# How do you show whether sum_(n=2)^oo 1/ln^3(n) converges or diverges?

Dec 4, 2016

${\sum}_{n = 2}^{\infty} \frac{1}{\ln} ^ 3 \left(n\right)$ diverges by the Cauchy condensation test

#### Explanation:

The Cauchy condensation test states that if $f \left(n\right)$ is nonnegative and nonincreasing real sequence, then ${\sum}_{n = 1}^{\infty} f \left(n\right)$ converges if and only if the sum ${\sum}_{n = 0}^{\infty} {2}^{n} f \left({2}^{n}\right)$ converges as well.

Let $f \left(n\right) = \left\{\begin{matrix}\frac{1}{\ln} ^ 3 \left(n\right) \mathmr{if} n > 1 \\ f \left(n + 1\right) \mathmr{if} n = 1\end{matrix}\right.$

As adding a finite value to a series does not change whether it converges or diverges, we can add $\frac{1}{\ln} ^ 3 \left(2\right)$ to the given series without changing the result. Doing so, we can apply the Cauchy condensation test:

$\frac{1}{\ln} ^ 3 \left(2\right) + {\sum}_{n = 2}^{\infty} \frac{1}{\ln} ^ 3 \left(n\right) = {\sum}_{n = 1}^{\infty} f \left(n\right)$ converges if and only if ${\sum}_{n = 0}^{\infty} {2}^{n} f \left({2}^{n}\right) = {\sum}_{n = 1}^{\infty} {2}^{n} / {\ln}^{3} \left({2}^{n}\right)$ converges.

Now, looking at the condensed sum, we have

${\sum}_{n = 1}^{\infty} {2}^{n} / {\ln}^{3} \left({2}^{n}\right) = {\sum}_{n = 1}^{\infty} {2}^{n} / {\left(n \ln \left(2\right)\right)}^{3} = {\sum}_{n = 1}^{\infty} {\ln}^{- 3} \left(2\right) {2}^{n} / {n}^{3}$

which diverges by the divergence test, as ${\lim}_{n \to \infty} | {2}^{n} / {n}^{3} | = \infty$.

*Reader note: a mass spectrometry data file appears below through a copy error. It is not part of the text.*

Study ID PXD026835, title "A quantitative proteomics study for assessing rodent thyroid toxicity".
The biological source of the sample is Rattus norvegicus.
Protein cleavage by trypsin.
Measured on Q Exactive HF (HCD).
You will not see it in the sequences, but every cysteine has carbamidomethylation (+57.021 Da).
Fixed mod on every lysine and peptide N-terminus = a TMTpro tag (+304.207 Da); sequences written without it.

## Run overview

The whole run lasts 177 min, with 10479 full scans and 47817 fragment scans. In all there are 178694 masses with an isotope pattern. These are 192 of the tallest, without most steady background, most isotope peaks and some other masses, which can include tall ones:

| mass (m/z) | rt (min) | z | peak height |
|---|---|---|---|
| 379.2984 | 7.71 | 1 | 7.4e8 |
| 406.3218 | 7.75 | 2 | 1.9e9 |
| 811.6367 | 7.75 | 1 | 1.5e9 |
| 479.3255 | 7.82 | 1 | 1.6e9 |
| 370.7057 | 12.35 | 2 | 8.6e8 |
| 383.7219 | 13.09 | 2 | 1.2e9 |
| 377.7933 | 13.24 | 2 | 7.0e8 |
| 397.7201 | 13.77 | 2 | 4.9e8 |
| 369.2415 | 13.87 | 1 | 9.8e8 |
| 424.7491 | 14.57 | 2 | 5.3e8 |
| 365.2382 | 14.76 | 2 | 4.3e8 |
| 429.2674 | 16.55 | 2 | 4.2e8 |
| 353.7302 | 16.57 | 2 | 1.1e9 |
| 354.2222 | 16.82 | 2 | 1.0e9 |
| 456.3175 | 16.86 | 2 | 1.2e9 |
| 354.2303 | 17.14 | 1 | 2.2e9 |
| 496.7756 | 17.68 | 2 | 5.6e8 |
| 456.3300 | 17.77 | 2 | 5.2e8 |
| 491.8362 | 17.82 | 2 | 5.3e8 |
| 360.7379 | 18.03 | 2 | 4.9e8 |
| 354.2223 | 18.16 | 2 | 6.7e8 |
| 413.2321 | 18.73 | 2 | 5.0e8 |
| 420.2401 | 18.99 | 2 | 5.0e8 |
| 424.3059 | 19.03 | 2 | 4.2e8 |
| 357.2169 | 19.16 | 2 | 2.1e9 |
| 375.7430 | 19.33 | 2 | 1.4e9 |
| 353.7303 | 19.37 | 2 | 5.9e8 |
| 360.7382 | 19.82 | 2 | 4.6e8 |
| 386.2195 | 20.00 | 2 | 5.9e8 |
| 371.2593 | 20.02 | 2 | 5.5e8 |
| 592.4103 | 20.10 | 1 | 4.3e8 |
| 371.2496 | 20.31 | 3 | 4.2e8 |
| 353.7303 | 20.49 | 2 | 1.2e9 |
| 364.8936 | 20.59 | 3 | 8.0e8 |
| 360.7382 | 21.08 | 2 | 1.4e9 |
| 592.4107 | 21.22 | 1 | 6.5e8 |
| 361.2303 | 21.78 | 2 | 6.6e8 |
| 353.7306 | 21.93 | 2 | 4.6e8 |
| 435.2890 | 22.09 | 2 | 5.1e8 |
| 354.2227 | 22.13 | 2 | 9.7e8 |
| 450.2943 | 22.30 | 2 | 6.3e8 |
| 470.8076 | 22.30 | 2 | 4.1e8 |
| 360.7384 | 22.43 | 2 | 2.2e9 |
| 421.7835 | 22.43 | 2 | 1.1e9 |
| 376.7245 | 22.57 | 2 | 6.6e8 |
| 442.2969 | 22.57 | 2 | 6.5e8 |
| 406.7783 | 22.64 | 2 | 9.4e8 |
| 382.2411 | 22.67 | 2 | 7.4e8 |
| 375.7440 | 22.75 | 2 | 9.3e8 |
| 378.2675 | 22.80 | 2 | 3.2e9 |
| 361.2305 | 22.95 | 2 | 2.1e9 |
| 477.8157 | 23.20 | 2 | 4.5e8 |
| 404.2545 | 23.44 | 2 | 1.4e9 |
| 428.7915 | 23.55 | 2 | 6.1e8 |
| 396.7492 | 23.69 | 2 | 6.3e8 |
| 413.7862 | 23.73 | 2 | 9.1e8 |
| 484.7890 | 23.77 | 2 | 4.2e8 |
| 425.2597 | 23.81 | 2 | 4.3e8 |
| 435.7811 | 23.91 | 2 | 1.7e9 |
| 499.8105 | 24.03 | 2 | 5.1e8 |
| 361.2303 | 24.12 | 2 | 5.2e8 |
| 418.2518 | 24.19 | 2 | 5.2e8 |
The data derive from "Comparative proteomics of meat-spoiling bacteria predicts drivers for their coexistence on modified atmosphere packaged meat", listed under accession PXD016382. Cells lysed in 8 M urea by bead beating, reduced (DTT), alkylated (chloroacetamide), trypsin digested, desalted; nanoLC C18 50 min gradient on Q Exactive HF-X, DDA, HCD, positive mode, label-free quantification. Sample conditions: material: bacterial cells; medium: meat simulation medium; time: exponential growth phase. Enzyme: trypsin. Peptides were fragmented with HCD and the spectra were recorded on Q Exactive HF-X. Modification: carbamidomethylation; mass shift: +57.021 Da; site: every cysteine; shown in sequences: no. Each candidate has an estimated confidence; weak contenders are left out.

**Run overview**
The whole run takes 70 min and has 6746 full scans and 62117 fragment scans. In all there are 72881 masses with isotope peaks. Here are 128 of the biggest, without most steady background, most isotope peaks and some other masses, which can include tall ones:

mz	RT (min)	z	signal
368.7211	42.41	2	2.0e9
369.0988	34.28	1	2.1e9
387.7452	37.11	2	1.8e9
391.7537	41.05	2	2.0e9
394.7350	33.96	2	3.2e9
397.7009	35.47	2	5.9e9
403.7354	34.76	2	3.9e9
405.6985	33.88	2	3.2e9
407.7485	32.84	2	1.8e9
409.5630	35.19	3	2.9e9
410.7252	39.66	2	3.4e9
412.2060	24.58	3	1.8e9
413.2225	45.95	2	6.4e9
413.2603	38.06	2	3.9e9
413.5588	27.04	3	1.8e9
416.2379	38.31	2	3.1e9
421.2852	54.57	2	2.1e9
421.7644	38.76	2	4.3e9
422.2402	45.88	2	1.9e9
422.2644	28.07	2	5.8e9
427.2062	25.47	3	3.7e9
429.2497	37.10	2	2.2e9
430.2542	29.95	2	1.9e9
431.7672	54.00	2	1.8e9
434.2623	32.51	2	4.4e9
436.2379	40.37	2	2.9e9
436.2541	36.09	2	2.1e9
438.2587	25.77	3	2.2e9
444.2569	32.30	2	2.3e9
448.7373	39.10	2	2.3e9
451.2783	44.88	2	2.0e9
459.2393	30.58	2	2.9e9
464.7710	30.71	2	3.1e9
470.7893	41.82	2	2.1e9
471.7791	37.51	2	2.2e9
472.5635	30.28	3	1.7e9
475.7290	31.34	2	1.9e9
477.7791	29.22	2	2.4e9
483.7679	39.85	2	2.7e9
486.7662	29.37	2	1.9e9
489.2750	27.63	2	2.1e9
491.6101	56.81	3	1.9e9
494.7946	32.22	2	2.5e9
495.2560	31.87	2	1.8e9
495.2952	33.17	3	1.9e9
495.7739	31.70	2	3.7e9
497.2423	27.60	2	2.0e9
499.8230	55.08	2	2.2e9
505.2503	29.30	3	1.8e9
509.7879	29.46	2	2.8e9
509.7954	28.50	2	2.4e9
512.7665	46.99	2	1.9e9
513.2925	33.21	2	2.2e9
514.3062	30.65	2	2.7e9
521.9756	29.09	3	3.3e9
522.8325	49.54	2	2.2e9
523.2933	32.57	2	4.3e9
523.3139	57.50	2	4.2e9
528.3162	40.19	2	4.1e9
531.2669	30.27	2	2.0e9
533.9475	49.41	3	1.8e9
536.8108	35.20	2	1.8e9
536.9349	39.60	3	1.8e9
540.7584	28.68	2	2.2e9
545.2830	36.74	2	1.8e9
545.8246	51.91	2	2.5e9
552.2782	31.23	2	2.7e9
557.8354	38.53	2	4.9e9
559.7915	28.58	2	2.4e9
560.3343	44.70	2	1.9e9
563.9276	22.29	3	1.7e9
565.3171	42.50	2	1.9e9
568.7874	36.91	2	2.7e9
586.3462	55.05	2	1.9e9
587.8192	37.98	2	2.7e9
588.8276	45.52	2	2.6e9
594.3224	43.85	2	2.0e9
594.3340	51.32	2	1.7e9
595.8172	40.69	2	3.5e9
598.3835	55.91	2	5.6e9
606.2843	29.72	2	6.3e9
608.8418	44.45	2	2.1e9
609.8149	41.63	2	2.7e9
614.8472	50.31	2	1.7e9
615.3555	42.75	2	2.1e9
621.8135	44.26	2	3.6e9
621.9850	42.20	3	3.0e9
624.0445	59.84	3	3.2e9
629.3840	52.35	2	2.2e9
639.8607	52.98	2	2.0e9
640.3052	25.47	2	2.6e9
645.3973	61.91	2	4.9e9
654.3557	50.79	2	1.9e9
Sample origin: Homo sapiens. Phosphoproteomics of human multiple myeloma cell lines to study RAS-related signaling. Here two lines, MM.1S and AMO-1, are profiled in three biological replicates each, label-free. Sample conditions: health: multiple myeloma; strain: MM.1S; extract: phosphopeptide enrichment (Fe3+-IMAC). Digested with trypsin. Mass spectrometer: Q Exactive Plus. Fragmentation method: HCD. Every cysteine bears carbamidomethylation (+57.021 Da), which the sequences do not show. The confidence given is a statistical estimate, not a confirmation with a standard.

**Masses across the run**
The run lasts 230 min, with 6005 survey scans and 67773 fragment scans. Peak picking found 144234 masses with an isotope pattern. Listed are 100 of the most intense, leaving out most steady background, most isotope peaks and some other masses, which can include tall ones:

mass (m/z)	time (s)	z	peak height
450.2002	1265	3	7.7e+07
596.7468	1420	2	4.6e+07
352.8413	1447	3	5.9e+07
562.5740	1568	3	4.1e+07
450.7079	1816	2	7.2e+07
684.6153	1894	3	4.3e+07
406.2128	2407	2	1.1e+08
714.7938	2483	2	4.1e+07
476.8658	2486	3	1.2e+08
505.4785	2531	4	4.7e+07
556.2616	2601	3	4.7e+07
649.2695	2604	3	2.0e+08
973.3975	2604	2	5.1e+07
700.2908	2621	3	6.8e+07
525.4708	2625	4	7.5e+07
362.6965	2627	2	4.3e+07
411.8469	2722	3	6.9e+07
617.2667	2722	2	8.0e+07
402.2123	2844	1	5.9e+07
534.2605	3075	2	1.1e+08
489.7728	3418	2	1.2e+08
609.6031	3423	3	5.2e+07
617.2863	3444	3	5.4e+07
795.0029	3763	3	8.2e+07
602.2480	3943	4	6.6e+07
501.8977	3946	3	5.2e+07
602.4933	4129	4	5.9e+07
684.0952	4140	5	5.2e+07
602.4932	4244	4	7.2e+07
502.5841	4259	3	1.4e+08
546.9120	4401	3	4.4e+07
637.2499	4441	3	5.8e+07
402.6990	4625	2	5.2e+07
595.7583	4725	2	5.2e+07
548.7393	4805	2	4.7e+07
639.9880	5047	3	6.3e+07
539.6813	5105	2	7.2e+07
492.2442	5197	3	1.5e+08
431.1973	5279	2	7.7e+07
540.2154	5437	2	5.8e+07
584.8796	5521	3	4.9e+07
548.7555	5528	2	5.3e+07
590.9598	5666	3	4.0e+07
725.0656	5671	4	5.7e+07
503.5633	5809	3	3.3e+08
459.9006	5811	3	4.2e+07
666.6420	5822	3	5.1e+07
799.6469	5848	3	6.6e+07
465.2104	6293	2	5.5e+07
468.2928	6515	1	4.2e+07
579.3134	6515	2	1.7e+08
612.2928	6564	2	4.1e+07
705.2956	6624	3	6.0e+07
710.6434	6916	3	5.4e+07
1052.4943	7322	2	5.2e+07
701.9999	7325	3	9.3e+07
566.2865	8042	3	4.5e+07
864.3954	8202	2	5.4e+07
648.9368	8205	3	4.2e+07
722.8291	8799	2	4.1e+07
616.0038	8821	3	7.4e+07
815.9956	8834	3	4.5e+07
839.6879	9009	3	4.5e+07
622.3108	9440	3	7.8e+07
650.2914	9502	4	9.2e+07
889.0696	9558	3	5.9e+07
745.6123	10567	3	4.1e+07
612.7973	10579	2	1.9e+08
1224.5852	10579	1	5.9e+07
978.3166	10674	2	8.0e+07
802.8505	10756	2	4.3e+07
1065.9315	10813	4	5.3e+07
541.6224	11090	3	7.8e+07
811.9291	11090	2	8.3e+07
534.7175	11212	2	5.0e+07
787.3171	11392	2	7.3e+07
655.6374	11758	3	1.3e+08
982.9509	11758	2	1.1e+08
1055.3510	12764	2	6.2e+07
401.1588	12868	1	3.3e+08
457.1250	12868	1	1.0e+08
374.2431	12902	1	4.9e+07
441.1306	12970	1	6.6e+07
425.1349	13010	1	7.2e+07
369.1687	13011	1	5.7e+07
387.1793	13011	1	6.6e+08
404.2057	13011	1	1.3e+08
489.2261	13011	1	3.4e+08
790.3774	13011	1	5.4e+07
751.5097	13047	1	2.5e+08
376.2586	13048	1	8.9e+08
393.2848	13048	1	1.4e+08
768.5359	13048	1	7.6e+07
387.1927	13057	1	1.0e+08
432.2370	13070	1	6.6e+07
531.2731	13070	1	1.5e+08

As ${\sum}_{n = 0}^{\infty} {2}^{n} f \left({2}^{n}\right)$ diverges, so does ${\sum}_{n = 1}^{\infty} f \left(n\right) = \frac{1}{\ln} ^ 3 \left(2\right) + {\sum}_{n = 2}^{\infty} \frac{1}{\ln} ^ 3 \left(n\right)$, and thus so does the given series.

Dec 4, 2016

My first intuition is to show that $\frac{1}{\ln} ^ 3 \left(n\right) > \frac{1}{n}$ to claim that ${\sum}_{n = 2}^{\infty} \frac{1}{\ln} ^ 3 \left(n\right)$ diverges through direct comparison, since ${\sum}_{n = 2}^{\infty} \frac{1}{n}$ diverges as the harmonic series.

Notice that $\frac{1}{\ln} ^ 3 \left(n\right) = \frac{1}{n} \left(\frac{n}{\ln} ^ 3 \left(n\right)\right)$. From this we see that $\frac{1}{\ln} ^ 3 \left(n\right) > \frac{1}{n}$ if $\frac{n}{\ln} ^ 3 \left(n\right) > 1$.

To see if this is true as these series extend infinitely, we can take the infinite limit of $\frac{n}{\ln} ^ 3 \left(n\right)$.

${\lim}_{n \rightarrow \infty} \frac{n}{\ln} ^ 3 \left(n\right)$

This is indeterminate in the form $\frac{\infty}{\infty}$, so we can apply L'Hospital's rule and tale the derivative of the numerator and denominator separately.

$= {\lim}_{n \rightarrow \infty} \frac{1}{3 {\ln}^{2} \left(n\right) \frac{1}{n}} = {\lim}_{n \rightarrow \infty} \frac{n}{3 {\ln}^{2} \left(n\right)}$

Reapplying L'Hospitals (we can see a pattern forming):

$= {\lim}_{n \rightarrow \infty} \frac{1}{6 \ln \left(n\right) \frac{1}{n}} = {\lim}_{n \rightarrow \infty} \frac{n}{6 \ln \left(n\right)}$

L'Hospital's once more:

$= {\lim}_{n \rightarrow \infty} \frac{1}{6 \frac{1}{n}} = {\lim}_{n \rightarrow \infty} \frac{n}{6} = \infty$

Thus we've seen that $\frac{n}{\ln} ^ 3 \left(n\right)$ will be far greater than $1$, and that we can state that $\frac{1}{\ln} ^ 3 \left(n\right) = \frac{1}{n} \left(\frac{n}{\ln} ^ 3 \left(n\right)\right) > \frac{1}{n}$ for sufficiently large values of $n$.

Through direct comparison, ${\sum}_{n = 2}^{\infty} \frac{1}{\ln} ^ 3 \left(n\right)$ diverges.